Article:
But the loudest cheer of the night came when Delahanty announced the current video he’s working on. After he hinted that it was about Portland, Karabaic asked for a three-word hint.

“Historic streetcar system,” Delahanty replied, and the crowd responded as if the Timbers just scored a match-winning goal.

Delahanty and CityNerd’s popularity gives veteran and aspiring urbanists hope — especially those of us who live in Portland. It’s nice to know we can still pack a large theater to hear about someone who makes a living ranking transit systems on the internet. Beyond that, there might be something else at work here: Most of CityNerd’s viewers are from Portland and Seattle, which made Karabaic wonder out loud if Delahanty’s work has tapped into many peoples’ strong urge to find solutions to the persistent problems our cities face.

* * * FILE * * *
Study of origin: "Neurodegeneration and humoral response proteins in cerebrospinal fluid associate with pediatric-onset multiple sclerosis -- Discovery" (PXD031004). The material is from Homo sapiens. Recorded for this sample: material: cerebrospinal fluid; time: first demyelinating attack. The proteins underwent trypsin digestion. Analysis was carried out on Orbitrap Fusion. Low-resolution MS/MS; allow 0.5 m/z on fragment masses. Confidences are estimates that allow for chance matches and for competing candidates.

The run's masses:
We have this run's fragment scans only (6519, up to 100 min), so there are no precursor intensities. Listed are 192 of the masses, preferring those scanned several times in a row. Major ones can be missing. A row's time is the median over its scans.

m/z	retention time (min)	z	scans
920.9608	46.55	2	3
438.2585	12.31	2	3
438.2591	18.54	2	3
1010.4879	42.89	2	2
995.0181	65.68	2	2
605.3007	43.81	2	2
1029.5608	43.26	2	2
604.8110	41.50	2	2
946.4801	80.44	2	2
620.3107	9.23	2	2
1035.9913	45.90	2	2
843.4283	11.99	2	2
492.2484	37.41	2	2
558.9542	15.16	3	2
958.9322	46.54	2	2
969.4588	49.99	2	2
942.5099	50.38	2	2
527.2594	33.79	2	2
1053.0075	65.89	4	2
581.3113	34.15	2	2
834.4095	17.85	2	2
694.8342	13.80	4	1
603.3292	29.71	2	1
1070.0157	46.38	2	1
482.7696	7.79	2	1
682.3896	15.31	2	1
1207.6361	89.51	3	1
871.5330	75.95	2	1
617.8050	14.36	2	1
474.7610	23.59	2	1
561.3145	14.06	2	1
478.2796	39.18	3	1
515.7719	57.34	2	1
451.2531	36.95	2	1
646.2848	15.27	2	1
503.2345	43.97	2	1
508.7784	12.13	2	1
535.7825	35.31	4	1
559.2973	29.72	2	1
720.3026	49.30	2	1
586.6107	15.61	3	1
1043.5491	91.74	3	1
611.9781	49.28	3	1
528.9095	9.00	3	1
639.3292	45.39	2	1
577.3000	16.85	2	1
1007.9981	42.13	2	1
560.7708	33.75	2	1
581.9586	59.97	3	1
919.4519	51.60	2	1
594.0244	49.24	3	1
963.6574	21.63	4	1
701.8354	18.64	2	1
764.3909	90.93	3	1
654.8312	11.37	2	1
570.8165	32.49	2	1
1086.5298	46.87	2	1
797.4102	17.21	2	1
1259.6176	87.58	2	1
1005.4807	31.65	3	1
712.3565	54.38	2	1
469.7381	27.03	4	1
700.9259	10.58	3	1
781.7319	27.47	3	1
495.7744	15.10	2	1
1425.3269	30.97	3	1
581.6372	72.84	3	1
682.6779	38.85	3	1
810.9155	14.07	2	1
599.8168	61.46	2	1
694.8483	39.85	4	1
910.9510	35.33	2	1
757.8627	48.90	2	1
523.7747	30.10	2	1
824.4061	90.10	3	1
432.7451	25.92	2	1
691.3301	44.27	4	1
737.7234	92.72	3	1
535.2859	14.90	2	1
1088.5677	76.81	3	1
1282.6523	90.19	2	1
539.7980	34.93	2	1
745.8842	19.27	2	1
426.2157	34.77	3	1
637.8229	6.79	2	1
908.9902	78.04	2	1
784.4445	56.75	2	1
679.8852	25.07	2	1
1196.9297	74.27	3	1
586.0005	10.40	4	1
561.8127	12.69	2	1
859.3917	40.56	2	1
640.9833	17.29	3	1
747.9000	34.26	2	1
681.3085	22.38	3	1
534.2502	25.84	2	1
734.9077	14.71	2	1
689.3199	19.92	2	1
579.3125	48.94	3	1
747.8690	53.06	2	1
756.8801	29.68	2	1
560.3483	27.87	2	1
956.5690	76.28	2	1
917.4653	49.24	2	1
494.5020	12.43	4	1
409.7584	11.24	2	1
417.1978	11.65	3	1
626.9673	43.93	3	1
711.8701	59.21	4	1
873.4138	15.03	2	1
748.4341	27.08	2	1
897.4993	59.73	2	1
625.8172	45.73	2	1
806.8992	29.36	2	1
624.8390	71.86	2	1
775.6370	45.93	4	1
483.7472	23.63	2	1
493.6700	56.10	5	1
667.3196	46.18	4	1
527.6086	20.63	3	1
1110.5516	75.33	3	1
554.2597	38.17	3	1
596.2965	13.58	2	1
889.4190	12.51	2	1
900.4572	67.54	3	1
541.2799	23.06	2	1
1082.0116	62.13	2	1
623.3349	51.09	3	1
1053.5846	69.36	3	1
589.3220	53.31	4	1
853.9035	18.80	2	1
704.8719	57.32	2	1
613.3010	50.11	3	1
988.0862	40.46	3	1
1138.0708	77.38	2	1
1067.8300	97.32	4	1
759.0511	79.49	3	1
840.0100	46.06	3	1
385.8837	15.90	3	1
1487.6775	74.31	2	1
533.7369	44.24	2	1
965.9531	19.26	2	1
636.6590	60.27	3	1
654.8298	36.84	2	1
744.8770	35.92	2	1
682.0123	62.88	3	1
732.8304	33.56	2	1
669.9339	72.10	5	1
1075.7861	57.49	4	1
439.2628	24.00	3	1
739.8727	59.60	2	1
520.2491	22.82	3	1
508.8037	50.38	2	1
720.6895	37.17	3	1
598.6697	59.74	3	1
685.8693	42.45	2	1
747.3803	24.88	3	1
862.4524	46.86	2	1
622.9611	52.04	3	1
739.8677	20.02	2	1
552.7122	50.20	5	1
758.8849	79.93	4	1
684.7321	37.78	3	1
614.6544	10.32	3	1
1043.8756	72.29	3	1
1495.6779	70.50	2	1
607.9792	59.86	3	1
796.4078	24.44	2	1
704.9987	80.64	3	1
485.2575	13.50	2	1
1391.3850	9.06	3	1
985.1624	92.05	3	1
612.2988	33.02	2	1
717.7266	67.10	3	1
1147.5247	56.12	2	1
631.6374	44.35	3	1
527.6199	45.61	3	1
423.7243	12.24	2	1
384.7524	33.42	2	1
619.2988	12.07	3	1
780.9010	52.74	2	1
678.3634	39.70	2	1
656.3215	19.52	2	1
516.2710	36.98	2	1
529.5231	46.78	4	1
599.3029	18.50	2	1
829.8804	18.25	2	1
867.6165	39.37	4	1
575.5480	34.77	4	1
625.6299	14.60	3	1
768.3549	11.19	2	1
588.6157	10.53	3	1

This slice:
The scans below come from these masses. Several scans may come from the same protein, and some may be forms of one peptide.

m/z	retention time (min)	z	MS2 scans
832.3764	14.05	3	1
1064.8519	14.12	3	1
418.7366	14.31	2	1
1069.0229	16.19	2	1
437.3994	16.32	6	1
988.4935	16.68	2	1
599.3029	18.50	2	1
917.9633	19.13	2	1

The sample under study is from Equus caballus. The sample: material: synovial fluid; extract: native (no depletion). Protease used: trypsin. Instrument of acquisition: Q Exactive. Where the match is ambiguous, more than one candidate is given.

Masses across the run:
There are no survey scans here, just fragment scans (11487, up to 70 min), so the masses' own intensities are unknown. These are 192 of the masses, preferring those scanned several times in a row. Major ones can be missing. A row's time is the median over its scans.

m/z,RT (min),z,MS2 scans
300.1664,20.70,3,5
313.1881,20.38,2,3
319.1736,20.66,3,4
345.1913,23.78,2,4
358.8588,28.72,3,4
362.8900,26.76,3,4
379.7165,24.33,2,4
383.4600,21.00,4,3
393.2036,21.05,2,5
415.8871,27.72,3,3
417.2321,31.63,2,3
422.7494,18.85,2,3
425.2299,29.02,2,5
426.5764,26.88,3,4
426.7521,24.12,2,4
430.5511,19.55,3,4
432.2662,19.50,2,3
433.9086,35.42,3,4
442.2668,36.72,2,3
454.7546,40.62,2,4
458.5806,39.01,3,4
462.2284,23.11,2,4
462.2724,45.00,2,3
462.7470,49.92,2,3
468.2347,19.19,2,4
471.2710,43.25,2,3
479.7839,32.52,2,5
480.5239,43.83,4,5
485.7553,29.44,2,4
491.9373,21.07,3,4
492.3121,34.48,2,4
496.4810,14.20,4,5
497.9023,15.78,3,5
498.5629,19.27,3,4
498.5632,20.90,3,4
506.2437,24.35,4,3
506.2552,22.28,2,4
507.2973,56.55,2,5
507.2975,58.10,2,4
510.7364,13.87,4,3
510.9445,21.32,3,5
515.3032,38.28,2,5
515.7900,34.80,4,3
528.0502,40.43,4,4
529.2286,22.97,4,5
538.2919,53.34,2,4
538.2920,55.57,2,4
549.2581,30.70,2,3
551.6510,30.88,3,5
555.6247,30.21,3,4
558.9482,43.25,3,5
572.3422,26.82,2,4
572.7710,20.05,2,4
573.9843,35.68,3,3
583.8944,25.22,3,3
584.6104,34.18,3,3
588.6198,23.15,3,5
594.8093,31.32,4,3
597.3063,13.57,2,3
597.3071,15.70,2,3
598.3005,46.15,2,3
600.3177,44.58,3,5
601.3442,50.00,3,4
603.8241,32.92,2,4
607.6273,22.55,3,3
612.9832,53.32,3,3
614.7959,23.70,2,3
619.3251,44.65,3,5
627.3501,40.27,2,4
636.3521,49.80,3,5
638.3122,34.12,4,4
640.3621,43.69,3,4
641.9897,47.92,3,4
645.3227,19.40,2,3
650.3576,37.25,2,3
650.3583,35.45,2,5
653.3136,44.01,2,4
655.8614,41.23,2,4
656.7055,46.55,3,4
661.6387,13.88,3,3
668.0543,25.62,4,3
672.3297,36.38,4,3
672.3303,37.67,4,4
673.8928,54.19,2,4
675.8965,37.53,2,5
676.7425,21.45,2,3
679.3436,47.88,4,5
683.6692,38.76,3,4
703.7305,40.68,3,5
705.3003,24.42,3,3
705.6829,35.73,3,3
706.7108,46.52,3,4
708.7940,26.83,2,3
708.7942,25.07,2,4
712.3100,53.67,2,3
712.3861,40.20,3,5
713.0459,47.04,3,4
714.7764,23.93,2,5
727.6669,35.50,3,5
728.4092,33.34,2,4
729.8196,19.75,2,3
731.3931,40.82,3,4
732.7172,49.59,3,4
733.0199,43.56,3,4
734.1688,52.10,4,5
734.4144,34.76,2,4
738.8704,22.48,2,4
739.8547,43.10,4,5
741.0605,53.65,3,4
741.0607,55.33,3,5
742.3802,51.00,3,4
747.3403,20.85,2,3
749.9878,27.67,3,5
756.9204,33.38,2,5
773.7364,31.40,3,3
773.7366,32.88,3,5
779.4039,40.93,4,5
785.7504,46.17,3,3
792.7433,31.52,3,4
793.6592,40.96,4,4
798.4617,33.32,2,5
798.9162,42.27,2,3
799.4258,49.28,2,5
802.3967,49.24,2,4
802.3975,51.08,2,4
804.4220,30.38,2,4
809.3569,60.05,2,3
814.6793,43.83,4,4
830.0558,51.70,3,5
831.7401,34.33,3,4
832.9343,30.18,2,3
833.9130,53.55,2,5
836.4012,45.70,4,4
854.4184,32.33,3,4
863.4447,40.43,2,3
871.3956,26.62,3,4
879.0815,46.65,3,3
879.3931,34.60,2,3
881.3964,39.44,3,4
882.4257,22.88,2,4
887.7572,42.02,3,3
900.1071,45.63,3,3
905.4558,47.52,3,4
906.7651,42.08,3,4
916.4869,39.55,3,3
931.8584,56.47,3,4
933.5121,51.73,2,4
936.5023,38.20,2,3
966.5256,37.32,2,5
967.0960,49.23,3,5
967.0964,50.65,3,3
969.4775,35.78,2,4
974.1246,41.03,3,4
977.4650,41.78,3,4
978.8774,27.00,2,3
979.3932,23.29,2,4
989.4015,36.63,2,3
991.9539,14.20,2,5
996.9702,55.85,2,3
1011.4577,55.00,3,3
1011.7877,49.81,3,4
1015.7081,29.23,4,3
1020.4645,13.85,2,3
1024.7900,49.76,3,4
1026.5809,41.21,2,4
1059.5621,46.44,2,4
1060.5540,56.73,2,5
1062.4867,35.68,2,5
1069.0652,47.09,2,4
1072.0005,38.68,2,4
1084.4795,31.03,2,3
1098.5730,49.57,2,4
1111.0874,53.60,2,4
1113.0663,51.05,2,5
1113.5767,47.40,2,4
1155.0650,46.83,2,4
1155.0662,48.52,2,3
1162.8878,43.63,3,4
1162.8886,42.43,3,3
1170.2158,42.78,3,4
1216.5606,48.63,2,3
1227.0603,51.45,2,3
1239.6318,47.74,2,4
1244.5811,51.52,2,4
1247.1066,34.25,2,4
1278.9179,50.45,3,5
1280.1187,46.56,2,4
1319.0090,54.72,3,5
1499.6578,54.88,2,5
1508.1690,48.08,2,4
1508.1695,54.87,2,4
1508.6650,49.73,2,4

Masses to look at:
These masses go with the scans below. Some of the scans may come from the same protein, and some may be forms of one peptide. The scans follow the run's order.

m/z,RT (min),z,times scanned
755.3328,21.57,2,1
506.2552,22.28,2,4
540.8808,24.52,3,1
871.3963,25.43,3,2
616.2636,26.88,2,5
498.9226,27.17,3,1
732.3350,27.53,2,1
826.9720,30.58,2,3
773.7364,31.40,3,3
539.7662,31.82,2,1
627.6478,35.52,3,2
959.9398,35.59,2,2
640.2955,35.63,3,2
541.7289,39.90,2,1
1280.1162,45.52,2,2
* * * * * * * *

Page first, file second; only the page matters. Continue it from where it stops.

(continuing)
Whatever nerve he’s struck, last night leaves no doubt of Delahanty’s influence.

CityNerd superfan Blaise Lewis.

As I packed up to leave the venue, a man named Blaise Lewis approached. “Do you know Ray?” he asked. He then gave me a copy of a short comic book he made called, “All Board: The Condensed History of Portland’s Light Rail.” Lewis wanted me to give it to Delahanty because, he said, “He was my inspiration, he’s the reason I went back to school for planning.”

Asked what he thought about the event, Lewis said, “I never thought I’d see him in person, so it’s kind of like meeting your hero I guess.”

— Meet Delahanty at Bike Happy Hour later today. He’ll show up to the Gorges Beer Co patio at 4:30 and can’t stay too long so get there right at the time if you want to say “hi”.

Jonathan Maus (Publisher/Editor)

Jonathan Maus (Publisher/Editor)